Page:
Licensing contract brings Lotte Olympic gold
The popularity of the “Passion Connected” brand is most evident in the sales of the bench coat, dubbed the “PyeongChang long padding,” once the most searched term on top search engine Naver.
The coat was sold by Lotte, who won a licensing deal from the Winter Olympics organizing committee.
The bench coat proved popular not only due to the brand, but also the relatively cheap price compared to similar products on the market, at 149,000 won ($137), and its high quality. Crowds were willing to camp out at Lotte Department Stores across the country to be in with a chance of buying the garment.
The 50,000 won PyeongChang leather sneakers were the next big thing. As many as 200,000 pairs of sneakers were reserved in just a week after they went on sale on Dec. 1.
Lotte is hoping to hoping to continue its success into the new year, launching PyeongChang branded backpacks just before the Winter Olympics kicks off.
Lotte won the licensing rights for PyeongChang Olympics merchandise in March last year after agreeing a sponsorship deal worth 60 billion won for the PyeongChang Olympics as well as the Paralympic Games and the Korea Ski Association. Since then Lotte Department Store has created a task force that are behind the hugely successful bench coat and sneakers. The retailer was able to make 4.5 billion won in revenue from the bench coat and is hoping to double that figure with the sneakers.
“Through aggressive marketing, we hope that our group will be known worldwide even after the Olympics,” said a Lotte Group official.
As companies are competitively marketing the Winter Olympics, those that aren’t official sponsors of the event are resorting to so-called ambush marketing, or indirect advertising and promotion.
One such company is SK Telecom, whose ads featured the most recognizable Winter Olympics celebrity and gold medalist figure skater Kim Yuna and Korean men’s skeleton hopeful Yun Sung-bin. The PyeongChang Olympic Winter Games and Paralympic Games Organizing Committee asked the company to drop the commercial.
The organizing committee took a similar step with outdoor fashion brand Nepa, which used speed skater Kim Bo-reum in its ads.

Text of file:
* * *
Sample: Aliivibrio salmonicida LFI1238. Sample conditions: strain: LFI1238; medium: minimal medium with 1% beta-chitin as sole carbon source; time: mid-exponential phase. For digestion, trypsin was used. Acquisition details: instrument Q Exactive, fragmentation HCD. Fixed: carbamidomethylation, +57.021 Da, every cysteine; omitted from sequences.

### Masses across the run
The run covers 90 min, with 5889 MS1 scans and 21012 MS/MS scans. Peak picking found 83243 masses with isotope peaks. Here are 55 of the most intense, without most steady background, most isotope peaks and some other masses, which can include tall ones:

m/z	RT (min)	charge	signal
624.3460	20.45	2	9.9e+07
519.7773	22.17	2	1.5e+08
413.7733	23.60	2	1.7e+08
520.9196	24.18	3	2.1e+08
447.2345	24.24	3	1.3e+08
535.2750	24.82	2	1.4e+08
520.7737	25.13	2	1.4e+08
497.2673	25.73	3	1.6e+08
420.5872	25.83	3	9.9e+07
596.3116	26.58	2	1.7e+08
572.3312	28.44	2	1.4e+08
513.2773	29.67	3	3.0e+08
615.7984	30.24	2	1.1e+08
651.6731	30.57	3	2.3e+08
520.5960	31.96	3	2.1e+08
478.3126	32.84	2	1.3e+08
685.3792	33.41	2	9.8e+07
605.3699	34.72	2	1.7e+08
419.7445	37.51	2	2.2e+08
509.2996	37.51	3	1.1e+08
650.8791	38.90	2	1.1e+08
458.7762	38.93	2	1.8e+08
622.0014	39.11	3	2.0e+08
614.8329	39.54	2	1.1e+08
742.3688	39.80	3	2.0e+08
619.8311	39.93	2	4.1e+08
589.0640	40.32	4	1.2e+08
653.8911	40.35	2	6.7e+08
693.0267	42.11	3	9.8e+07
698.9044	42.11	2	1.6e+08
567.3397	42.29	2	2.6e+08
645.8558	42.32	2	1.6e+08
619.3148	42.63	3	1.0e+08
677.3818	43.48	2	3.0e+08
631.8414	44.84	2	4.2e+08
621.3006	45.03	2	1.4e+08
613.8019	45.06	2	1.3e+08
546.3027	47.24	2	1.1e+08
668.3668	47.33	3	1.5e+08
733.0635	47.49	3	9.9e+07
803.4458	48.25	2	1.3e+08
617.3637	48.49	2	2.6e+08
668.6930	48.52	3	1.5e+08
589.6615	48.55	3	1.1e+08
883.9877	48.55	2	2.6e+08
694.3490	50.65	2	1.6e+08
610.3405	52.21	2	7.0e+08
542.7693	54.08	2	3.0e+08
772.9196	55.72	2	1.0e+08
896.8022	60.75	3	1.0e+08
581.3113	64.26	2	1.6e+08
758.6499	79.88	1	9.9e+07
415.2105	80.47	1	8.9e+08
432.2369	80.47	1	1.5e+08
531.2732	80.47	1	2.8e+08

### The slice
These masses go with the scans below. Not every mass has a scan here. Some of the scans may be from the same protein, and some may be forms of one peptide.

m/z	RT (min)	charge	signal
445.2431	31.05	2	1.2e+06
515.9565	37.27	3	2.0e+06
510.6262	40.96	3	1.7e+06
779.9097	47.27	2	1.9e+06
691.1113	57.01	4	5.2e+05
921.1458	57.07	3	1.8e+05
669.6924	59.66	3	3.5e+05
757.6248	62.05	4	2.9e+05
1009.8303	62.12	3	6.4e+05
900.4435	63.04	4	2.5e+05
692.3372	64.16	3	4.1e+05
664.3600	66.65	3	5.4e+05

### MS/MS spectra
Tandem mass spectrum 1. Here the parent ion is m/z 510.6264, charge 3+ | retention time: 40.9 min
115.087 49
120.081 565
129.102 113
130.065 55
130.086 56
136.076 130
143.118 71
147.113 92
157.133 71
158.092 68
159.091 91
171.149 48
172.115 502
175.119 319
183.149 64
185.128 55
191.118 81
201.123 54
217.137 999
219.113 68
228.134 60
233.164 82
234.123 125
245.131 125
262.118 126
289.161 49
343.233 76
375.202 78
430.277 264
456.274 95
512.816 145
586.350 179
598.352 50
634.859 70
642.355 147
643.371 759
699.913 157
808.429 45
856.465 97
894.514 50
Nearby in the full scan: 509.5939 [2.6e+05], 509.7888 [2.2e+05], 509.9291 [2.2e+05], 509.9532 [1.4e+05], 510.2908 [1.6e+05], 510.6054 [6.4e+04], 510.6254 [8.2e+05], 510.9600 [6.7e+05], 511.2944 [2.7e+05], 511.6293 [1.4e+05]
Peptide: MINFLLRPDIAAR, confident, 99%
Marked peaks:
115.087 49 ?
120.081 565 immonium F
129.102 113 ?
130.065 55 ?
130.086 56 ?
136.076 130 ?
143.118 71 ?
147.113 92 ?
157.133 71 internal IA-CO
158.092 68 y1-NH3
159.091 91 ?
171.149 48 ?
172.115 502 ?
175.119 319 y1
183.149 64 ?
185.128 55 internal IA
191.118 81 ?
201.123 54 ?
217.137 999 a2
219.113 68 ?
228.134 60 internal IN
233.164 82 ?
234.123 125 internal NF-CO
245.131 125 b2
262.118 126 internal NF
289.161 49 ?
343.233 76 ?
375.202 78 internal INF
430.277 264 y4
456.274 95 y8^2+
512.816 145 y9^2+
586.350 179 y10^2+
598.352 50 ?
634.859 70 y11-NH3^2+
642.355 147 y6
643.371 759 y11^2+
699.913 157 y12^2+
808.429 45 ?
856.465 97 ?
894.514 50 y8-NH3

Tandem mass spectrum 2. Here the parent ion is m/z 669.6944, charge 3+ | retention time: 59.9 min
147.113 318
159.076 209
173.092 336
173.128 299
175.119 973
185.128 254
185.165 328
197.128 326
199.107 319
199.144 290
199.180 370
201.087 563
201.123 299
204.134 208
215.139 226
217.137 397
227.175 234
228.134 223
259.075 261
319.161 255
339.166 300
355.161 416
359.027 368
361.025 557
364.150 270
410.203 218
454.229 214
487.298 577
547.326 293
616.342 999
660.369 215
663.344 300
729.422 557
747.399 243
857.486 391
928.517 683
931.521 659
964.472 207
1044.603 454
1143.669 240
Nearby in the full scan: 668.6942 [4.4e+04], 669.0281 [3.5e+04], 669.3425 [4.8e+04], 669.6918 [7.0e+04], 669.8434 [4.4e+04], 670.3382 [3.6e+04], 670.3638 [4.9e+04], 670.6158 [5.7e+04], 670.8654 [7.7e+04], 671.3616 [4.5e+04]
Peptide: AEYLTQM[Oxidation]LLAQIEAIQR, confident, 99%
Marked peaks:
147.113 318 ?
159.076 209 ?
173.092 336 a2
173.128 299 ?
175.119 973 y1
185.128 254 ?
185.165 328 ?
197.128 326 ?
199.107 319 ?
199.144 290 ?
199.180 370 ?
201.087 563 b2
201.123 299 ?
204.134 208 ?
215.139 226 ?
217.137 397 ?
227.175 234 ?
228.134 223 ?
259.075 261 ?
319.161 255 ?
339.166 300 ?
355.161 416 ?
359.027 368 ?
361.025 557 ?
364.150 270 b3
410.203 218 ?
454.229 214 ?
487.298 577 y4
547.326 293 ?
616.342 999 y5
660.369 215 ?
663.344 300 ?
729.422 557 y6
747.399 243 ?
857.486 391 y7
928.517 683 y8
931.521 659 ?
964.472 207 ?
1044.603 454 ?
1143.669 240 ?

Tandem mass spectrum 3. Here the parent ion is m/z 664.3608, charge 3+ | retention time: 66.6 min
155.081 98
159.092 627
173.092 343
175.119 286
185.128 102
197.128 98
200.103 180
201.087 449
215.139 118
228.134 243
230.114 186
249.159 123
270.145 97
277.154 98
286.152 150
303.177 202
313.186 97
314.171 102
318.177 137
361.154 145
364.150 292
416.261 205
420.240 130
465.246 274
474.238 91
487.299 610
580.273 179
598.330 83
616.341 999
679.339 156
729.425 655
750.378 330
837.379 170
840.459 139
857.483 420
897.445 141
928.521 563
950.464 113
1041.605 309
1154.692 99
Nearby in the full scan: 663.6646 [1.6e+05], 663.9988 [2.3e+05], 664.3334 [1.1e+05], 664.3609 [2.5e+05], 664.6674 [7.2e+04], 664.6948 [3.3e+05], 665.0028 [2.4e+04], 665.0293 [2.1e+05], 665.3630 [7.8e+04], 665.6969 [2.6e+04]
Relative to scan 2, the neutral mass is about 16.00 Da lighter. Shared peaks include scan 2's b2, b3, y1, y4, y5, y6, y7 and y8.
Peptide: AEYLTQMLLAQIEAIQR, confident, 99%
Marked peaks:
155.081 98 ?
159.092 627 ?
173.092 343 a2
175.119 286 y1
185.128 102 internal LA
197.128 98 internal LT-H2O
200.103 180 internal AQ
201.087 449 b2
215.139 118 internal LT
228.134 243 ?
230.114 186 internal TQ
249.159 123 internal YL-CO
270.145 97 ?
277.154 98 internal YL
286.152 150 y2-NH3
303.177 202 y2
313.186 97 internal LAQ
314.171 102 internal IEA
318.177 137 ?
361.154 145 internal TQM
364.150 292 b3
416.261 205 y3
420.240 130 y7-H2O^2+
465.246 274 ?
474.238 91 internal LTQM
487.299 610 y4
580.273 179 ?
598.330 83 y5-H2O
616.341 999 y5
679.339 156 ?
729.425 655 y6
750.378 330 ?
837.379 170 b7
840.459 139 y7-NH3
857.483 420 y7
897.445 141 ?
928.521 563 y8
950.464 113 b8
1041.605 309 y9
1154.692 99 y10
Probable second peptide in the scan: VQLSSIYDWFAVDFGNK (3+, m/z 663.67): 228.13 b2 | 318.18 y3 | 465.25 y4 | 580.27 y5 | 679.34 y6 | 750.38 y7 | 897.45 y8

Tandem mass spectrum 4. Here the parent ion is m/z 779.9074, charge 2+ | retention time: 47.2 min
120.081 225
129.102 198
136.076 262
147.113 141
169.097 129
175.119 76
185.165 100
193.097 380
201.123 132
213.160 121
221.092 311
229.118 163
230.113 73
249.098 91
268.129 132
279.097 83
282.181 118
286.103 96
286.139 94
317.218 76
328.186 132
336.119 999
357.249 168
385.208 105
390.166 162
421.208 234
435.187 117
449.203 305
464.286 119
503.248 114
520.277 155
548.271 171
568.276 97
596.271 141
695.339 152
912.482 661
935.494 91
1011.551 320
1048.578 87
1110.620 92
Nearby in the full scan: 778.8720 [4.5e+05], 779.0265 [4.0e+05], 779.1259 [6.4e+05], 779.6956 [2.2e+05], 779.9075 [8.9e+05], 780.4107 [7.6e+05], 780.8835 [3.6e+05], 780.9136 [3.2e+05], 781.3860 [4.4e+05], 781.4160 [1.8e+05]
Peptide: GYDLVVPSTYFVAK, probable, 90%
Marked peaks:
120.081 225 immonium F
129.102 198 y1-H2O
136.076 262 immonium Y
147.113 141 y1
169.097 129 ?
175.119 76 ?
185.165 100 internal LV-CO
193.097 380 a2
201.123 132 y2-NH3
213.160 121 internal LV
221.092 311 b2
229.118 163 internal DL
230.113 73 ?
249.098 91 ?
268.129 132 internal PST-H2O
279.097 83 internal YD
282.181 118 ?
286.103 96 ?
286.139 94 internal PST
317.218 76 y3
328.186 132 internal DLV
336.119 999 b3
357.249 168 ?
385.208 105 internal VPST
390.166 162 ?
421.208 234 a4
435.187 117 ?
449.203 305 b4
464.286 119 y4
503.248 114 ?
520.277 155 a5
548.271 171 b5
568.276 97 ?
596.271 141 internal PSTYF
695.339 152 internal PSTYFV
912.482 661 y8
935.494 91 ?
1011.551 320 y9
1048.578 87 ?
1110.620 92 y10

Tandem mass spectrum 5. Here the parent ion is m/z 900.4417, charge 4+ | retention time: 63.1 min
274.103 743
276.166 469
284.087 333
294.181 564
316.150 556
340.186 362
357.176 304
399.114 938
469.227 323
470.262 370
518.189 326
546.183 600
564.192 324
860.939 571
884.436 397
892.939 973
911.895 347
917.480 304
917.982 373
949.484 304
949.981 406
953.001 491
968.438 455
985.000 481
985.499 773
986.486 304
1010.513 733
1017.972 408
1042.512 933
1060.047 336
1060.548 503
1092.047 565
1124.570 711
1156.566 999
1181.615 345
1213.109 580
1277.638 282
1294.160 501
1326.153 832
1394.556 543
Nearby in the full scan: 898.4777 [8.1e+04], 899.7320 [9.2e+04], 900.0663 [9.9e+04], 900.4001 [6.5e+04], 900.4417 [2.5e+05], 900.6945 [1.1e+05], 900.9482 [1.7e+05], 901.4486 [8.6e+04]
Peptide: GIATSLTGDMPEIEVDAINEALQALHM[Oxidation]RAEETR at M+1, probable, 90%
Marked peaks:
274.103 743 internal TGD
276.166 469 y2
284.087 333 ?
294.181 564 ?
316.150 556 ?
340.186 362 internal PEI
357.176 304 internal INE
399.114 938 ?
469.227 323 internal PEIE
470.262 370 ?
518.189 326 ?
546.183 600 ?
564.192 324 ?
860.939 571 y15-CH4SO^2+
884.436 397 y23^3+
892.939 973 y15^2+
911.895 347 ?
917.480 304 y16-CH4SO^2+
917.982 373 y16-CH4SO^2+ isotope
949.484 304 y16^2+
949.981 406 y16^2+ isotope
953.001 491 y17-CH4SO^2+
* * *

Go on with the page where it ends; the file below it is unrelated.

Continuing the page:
“SK Telecom and Nepa are not official sponsors of the PyeongChang Olympics,” said Ryu Chul-ho, responsible for legal matters at the Olympic games organizing committee. “Yet substantial parts [of the ads] hint towards the PyeongChang Olympics, which clearly violates the advertisement rights of the official sponsors.”
The winter games official sponsor in telecommunications is KT and the outdoor sports brand is Youngone Outdoor.
There are 13 companies registered as Olympic partners. The International Olympics Committee only select one company in each area, including Samsung Electronics in wireless telecommunication, Coca Cola for beverages, Omega for timekeeping and Toyota as the official vehicle.
Additionally there are 78 companies that have a contract with the PyeongChang committee as local sponsors. To be an official local partner the company has to pay more than 50 billion won, to be an official sponsor, the cost is 15 billion won plus, to be an official supplier its 2.5 billion won or more and to be an official supporter the fee is less than 2.5 billion won.
KT and Youngone Outdoor are in the top category as official partners.
Ambush marketing has been a struggle at almost every international sporting event.
During the 1984 LA Summer Olympics, Nike ran an ad featuring athletes with the Randy Newman song “I Love L.A.” in the background. As a result, nearly half of Americans at the time thought Nike was the official sponsor of the games. In reality, it was Converse.
SK Telecom ran an ambush marketing campaign during the 2002 World Cup that raised their profile. The official sponsor at the time was KTF, now KT, which ran an ad with the slogan “Korea Team Fighting.” SK Telecom ran a campaign with the slogan “Be the Reds,” which got a bigger response from viewers.
“In the past there were suspicions among companies as to whether Olympics licensing would be successful,” said Lee Yong-shin, in charge of the licensing business at the PyeongChang Olympics committee. “But they started realizing that the Olympics licensing business is a goose laying golden eggs after watching the bench coat phenomenon.”
“Olympics related marketing has helped further raise the interest in the PyeongChang Olympics,” said Cho Seong-sik, a professor at Hanyang University. “There’s a need to work on protecting the rights of the sponsors and expanding Olympic related industries in the long term.”
BY PARK SO-YOUNG, KIM JI-HAN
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